Bangui.jpg

Project Highlights

  • First on-grid wind farm in Southeast Asia

  • Local bank financing paved way for future projects

  • Led to formation of Alternergy

alternergy_wind.png

Overview

On the northernmost shore of Luzon, the largest and most populous island in the Philippines lies the foreshore of Bangui Bay, a beautiful, windy sweep where the sand meets the water. Once considered an outpost, Bangui Bay became the site of a 33 MW wind farm – the first in the Philippines and all of Southeast Asia.

Bangui Bay’s success had a number of ripple effects: Developed by NorthWind Power Development Corporation, four of the company’s partners went on to serve as the founding members of Alternergy, and subsequently developed a number of other pioneering projects in the Philippines. Bangui Bay also created the grid stability that Ilocos Norte was sorely needing given its end-of-line geographic location.

Following the success of Bangui Bay, other wind farms came to life in the immediate vicinity: Today, 103 windmills spin along the same coastline, and the Philippines has the largest wind power capacity in Southeast Asia.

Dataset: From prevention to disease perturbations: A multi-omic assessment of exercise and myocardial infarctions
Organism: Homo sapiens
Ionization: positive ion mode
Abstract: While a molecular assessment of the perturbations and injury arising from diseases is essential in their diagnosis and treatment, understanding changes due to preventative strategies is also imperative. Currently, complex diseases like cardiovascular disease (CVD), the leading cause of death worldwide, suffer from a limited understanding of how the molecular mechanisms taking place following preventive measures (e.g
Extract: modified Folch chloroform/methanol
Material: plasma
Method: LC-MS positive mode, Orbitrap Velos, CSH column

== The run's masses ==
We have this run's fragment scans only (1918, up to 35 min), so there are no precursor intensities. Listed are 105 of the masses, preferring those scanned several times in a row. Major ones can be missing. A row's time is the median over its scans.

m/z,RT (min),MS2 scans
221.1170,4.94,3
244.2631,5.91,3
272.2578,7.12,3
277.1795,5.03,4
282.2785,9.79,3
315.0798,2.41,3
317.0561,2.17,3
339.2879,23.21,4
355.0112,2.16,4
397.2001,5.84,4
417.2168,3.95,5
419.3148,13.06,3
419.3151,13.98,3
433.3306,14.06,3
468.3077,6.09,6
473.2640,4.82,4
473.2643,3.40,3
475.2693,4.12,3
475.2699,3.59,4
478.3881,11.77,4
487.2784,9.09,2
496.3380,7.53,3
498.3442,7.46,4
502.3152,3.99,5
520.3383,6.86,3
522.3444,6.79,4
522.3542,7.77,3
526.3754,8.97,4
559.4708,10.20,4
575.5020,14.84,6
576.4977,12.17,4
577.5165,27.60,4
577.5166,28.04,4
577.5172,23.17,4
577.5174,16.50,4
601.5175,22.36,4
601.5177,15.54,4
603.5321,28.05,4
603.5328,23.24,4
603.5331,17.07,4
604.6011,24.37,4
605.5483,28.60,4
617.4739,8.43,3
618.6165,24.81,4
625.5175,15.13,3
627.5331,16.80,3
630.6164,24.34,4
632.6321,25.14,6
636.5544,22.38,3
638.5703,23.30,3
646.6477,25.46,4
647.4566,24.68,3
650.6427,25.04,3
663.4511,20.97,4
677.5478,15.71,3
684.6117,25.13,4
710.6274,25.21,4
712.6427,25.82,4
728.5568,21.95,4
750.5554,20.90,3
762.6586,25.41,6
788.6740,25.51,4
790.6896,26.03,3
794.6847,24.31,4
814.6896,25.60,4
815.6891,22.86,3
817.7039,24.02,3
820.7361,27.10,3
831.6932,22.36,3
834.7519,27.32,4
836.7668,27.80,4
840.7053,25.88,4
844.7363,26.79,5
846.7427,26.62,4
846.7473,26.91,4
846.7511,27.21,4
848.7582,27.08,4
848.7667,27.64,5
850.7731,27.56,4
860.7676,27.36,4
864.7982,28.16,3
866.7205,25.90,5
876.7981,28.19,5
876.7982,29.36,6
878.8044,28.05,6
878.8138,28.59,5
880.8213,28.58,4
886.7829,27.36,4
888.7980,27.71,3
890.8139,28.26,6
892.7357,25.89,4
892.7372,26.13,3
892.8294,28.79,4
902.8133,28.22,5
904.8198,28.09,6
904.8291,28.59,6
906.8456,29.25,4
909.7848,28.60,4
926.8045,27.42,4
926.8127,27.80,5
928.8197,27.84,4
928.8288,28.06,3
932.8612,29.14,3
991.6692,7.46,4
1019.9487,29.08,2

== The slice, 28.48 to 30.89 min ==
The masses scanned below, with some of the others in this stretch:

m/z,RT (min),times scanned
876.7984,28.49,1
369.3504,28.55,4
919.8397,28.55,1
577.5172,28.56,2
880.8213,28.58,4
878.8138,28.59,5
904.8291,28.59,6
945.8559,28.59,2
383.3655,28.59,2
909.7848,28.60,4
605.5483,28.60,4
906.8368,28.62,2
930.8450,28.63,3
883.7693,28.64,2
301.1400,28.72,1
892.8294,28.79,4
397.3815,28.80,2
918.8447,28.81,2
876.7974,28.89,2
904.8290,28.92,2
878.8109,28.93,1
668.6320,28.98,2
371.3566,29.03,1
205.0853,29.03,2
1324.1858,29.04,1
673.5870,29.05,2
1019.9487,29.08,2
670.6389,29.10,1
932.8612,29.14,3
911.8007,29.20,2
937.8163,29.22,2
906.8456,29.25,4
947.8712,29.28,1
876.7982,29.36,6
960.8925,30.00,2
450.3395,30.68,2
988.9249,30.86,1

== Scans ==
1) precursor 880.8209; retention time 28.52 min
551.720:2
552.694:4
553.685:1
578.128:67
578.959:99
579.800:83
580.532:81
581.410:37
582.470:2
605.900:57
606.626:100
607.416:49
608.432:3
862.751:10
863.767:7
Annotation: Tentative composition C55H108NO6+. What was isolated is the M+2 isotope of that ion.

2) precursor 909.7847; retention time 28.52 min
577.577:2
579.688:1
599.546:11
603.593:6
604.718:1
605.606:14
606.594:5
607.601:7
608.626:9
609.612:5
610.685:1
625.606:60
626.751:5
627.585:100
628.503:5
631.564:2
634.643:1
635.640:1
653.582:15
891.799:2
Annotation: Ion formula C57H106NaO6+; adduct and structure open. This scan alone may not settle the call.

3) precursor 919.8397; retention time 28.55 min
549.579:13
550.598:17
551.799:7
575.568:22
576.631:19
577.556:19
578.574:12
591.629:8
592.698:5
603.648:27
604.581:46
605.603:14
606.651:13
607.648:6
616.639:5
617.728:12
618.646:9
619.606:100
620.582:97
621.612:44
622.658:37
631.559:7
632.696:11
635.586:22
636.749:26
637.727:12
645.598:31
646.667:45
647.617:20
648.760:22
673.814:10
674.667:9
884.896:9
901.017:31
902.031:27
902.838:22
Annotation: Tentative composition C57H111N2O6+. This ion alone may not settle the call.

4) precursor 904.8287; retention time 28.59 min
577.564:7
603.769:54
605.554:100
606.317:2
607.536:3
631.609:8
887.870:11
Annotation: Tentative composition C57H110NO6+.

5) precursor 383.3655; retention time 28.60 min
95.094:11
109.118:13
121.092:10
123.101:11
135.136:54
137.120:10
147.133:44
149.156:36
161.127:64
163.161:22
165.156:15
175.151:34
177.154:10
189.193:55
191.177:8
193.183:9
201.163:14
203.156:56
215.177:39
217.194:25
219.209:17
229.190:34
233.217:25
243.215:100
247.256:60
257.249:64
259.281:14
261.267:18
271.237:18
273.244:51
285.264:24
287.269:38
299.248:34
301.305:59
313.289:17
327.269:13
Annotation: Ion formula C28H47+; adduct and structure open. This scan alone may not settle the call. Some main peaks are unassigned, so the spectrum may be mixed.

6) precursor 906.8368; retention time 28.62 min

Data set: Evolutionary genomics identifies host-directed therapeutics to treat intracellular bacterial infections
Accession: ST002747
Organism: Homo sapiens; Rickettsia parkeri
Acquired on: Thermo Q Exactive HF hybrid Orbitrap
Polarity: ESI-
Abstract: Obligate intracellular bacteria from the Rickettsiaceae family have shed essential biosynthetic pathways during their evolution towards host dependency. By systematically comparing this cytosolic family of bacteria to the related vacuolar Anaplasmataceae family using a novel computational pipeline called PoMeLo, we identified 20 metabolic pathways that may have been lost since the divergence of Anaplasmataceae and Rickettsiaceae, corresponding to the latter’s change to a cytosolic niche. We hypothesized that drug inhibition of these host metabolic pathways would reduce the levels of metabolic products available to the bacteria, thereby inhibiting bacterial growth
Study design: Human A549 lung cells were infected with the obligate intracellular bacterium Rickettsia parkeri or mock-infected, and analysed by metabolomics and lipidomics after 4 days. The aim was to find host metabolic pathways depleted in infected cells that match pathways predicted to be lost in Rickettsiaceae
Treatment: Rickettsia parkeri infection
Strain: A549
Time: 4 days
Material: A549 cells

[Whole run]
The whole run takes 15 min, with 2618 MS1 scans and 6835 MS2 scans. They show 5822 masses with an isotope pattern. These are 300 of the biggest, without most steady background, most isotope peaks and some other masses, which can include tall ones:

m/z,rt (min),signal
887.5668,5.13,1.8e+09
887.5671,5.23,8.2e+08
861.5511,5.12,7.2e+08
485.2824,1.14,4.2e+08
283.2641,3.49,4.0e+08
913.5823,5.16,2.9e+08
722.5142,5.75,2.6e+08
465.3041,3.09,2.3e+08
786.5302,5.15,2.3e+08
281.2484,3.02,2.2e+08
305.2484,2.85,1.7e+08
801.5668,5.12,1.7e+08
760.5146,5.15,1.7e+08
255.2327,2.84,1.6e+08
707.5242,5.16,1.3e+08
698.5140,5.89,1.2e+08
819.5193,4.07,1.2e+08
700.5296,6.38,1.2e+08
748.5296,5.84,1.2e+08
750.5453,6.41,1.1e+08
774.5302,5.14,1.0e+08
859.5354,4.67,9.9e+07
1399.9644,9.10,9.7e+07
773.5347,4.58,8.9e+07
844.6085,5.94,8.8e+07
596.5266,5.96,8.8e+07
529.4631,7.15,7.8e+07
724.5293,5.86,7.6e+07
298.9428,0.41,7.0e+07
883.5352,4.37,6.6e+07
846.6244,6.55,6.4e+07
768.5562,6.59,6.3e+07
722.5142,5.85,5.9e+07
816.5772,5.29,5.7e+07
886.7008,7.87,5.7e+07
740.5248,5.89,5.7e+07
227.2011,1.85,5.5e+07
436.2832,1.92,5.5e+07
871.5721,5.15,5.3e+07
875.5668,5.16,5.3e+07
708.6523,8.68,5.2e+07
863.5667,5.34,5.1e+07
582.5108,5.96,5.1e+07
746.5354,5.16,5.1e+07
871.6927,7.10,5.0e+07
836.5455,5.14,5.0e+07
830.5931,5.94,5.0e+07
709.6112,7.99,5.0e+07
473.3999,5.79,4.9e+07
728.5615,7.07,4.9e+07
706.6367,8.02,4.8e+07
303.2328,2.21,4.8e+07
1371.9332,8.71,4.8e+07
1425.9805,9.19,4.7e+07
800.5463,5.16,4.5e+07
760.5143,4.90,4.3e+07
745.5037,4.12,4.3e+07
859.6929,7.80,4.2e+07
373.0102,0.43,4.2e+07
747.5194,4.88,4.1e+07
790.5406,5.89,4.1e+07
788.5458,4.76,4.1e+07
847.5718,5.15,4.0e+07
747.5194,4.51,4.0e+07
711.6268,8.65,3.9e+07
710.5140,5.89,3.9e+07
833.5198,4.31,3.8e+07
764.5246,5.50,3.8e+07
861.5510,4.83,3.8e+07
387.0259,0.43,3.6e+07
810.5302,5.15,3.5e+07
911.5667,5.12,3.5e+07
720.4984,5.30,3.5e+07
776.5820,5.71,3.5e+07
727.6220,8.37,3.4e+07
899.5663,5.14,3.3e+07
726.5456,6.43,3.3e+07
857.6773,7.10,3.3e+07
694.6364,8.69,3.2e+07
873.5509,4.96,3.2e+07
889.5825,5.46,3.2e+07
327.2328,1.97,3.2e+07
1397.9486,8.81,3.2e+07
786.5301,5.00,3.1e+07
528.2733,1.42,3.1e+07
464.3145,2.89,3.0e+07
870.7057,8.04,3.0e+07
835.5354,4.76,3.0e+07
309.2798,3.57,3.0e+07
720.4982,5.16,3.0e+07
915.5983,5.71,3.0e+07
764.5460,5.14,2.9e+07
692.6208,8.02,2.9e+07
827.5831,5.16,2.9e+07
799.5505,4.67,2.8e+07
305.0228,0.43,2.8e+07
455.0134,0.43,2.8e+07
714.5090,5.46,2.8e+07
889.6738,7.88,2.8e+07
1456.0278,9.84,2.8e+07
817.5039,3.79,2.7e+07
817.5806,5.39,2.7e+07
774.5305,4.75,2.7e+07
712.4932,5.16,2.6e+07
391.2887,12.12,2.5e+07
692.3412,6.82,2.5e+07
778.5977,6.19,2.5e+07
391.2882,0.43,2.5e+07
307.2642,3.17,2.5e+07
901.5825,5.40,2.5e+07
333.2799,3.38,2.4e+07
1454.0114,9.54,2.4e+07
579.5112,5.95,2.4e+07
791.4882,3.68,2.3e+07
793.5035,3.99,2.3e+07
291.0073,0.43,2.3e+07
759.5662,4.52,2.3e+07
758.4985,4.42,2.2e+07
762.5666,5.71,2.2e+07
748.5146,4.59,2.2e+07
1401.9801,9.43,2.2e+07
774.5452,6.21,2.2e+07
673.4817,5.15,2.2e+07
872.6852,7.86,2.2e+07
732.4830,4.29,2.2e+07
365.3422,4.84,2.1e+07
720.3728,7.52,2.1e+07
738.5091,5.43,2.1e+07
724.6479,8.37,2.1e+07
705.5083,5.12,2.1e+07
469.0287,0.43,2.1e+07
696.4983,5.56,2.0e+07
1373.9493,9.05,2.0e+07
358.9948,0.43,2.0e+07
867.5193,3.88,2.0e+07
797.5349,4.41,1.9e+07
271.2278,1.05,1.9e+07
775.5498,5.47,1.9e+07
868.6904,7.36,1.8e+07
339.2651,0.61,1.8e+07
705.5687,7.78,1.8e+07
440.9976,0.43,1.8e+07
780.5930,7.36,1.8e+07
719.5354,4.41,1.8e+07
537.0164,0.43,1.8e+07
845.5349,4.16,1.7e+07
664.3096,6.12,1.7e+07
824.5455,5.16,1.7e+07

Alternergy_Bangui_TouristSpot-1024x767.jpg

A Tourist Attraction


Phases 1 and 2 of the Bangui Bay wind farm are located on a 9km stretch of shoreline, where 20 turbines from Vestas of Denmark are arranged in a perfect arc. The combination of Bangui Bay’s aesthetic beauty and its first-of-a-kind status has driven tourism development in the area, with the dual benefit of raising awareness for renewable energy in the country.

 

Supply to Ilocos Norte

The wind power produced at Bangui Bay was bought by the Ilocos Norte Electric Cooperative (INEC), which covers 23 municipalities and Laoag City. The power generated at Bangui Bay makes up 40 percent of INEC’s total requirement. INEC is located at the end of the Luzon grid, meaning voltage fluctuations can be more common, so embedded power generation is needed to counteract the effects of being on the far end of the national transmission grid. As part of the project, a 57 km, 69kV line was financed and constructed by NorthWind to tap into the Laoag substation.

 

INEC purchases the electricity created through a 20-year Energy Sales Agreement (ESA) at a discount to the typical rate, and those savings are passed on to consumers.

 

Financing a ‘First’

Bangui Bay was financed through loans from ABN Amro and Nordea. ABN Amro served as the lead bank, with interest subsidized by DANIDA (Danish International Development Agency). DANIDA offered an interest-free loan for the project. PhilEXIM (The Philippine Export-Import Credit Agency) stepped in to guarantee 85 percent of the loan.

 

The World Bank, through its Prototype Carbon Fund (PCF), purchased from NorthWind carbon credits of the Bangui Bay project. NorthWind’s emission reduction transaction was the first carbon credit sale from ASEAN countries.